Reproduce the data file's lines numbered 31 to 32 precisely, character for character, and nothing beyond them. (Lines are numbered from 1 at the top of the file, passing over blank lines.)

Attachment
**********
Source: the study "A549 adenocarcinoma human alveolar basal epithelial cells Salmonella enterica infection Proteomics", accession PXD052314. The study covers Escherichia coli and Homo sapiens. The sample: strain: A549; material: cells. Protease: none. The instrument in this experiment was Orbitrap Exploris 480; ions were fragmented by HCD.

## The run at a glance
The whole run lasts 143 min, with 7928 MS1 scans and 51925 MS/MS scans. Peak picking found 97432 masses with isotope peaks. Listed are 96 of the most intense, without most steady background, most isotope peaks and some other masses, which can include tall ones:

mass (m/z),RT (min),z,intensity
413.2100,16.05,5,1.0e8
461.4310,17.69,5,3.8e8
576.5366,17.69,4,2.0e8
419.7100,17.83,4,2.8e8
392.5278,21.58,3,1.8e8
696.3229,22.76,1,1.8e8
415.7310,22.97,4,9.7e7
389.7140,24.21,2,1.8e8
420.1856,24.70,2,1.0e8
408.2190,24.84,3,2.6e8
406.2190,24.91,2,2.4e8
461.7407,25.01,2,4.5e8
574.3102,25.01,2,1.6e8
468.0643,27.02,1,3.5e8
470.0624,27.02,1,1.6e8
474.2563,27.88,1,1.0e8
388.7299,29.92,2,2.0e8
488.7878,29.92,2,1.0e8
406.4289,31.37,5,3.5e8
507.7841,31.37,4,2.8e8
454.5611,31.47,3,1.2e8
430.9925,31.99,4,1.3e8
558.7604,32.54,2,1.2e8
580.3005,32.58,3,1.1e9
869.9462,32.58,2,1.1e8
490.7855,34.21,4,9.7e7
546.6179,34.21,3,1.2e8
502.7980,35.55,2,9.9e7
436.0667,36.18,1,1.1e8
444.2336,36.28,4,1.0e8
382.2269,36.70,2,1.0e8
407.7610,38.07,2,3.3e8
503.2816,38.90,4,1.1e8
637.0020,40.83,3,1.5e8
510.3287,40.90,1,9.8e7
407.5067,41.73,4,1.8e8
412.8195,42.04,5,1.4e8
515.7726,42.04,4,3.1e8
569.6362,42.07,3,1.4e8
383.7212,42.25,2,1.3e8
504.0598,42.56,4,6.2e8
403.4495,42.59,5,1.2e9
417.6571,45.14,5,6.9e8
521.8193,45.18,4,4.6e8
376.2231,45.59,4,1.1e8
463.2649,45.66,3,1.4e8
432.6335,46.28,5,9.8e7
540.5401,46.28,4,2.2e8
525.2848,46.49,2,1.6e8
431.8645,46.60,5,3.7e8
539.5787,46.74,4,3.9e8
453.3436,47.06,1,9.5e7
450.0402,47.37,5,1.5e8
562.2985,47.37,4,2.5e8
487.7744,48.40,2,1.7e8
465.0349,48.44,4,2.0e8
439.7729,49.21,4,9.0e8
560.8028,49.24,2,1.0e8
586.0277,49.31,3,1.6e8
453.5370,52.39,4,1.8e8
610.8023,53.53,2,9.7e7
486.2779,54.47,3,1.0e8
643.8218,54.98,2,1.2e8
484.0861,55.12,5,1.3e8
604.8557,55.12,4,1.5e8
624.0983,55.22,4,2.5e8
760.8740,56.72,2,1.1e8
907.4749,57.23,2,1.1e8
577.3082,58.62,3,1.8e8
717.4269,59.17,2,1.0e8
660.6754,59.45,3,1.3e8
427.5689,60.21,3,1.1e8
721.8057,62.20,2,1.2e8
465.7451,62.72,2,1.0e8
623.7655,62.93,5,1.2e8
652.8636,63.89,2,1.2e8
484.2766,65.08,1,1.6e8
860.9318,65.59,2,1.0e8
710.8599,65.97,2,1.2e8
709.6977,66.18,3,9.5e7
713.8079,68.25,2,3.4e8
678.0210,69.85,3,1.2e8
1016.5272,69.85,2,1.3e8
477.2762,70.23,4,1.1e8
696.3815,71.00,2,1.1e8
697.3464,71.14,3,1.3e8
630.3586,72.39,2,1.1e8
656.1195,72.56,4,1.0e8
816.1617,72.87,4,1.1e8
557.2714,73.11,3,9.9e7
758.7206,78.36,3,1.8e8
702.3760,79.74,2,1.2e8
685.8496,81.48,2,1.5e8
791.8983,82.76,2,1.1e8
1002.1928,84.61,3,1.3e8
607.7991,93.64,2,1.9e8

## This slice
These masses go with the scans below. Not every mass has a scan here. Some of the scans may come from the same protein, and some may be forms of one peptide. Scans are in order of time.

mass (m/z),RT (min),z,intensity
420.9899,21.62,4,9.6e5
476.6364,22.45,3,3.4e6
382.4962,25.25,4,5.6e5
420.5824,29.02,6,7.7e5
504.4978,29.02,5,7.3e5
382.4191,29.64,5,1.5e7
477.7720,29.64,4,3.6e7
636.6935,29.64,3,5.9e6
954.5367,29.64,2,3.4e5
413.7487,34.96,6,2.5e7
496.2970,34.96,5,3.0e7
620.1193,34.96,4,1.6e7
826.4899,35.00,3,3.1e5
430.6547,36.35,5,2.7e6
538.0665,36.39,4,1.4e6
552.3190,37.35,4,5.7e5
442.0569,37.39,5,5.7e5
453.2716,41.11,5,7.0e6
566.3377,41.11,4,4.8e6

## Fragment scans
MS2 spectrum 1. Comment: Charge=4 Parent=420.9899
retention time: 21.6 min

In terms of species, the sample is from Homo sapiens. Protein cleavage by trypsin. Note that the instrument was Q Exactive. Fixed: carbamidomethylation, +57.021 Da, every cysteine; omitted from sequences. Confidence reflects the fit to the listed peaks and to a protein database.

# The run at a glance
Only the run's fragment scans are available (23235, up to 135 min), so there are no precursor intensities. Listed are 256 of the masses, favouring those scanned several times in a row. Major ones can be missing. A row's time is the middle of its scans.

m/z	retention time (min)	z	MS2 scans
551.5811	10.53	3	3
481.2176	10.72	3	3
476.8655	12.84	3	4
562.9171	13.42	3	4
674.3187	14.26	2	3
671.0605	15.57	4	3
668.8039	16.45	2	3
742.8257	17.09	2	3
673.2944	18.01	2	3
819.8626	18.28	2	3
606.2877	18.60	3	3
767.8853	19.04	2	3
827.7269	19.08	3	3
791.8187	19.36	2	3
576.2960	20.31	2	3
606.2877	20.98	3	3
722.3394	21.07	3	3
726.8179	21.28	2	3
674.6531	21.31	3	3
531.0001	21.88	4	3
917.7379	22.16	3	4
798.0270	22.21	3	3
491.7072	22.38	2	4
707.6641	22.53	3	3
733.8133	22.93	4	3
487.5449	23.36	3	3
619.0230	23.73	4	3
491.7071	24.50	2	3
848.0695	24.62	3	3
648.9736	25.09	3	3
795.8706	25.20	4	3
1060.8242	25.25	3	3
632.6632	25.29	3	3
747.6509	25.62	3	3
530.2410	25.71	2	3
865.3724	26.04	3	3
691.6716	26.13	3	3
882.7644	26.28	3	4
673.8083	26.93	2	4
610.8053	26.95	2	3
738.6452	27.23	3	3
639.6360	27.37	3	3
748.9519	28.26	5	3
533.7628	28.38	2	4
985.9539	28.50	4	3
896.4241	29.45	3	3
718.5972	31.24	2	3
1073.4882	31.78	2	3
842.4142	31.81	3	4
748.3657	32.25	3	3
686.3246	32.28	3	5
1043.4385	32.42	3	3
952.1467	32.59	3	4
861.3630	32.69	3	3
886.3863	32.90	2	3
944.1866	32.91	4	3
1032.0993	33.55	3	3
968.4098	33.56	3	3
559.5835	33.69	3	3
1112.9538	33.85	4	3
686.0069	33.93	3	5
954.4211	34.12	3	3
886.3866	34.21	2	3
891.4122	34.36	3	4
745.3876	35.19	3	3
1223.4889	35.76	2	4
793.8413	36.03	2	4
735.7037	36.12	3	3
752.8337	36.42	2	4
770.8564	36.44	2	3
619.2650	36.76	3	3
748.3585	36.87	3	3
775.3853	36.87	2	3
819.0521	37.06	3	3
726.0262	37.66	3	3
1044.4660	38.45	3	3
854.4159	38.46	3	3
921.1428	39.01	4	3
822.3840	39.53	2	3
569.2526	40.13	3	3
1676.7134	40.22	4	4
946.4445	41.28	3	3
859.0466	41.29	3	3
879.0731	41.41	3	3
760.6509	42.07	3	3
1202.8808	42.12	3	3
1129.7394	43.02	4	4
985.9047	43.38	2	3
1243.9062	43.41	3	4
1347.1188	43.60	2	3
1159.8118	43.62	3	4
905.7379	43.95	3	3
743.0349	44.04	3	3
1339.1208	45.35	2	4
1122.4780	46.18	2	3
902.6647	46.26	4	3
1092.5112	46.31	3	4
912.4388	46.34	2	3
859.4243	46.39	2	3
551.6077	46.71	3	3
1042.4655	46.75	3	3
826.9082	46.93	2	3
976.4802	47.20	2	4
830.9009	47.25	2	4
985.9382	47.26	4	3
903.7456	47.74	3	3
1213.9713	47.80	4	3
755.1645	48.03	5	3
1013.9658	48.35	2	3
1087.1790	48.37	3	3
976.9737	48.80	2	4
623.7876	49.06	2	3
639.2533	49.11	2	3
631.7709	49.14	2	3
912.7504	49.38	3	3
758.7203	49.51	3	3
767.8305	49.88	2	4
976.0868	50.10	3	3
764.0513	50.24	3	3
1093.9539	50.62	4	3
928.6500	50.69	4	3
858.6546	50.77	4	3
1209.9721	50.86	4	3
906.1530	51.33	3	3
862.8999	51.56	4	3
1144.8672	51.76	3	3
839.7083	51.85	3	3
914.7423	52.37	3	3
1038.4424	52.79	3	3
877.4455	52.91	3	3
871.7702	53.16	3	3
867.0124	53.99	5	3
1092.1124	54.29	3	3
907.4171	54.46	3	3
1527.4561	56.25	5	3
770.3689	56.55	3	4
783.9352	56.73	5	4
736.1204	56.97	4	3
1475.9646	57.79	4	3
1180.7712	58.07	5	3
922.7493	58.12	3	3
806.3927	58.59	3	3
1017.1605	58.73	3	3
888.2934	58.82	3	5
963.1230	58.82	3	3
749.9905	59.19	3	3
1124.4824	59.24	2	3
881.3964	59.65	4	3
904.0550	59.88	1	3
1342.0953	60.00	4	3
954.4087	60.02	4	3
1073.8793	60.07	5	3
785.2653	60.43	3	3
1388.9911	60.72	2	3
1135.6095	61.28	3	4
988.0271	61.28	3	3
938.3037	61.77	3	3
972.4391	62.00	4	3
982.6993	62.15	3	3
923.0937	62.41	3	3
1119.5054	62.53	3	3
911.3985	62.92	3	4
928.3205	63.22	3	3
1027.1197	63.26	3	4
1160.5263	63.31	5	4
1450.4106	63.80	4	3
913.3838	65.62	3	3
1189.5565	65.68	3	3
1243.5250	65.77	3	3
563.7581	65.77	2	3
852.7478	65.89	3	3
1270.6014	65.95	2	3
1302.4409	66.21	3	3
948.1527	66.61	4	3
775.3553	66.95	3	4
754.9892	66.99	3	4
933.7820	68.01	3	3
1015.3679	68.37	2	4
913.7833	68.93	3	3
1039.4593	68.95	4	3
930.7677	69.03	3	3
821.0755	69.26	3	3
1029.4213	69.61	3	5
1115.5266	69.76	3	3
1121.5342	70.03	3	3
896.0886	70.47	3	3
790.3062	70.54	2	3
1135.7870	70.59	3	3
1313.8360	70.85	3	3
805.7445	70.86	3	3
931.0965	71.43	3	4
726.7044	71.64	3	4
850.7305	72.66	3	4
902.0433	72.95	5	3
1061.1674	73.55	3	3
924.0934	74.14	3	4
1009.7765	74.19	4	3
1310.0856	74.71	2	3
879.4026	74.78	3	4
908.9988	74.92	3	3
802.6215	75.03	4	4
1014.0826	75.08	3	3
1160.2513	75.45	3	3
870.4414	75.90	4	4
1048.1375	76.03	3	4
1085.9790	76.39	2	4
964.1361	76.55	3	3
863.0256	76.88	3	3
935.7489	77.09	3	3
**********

546.6179,34.21,3,1.2e8
502.7980,35.55,2,9.9e7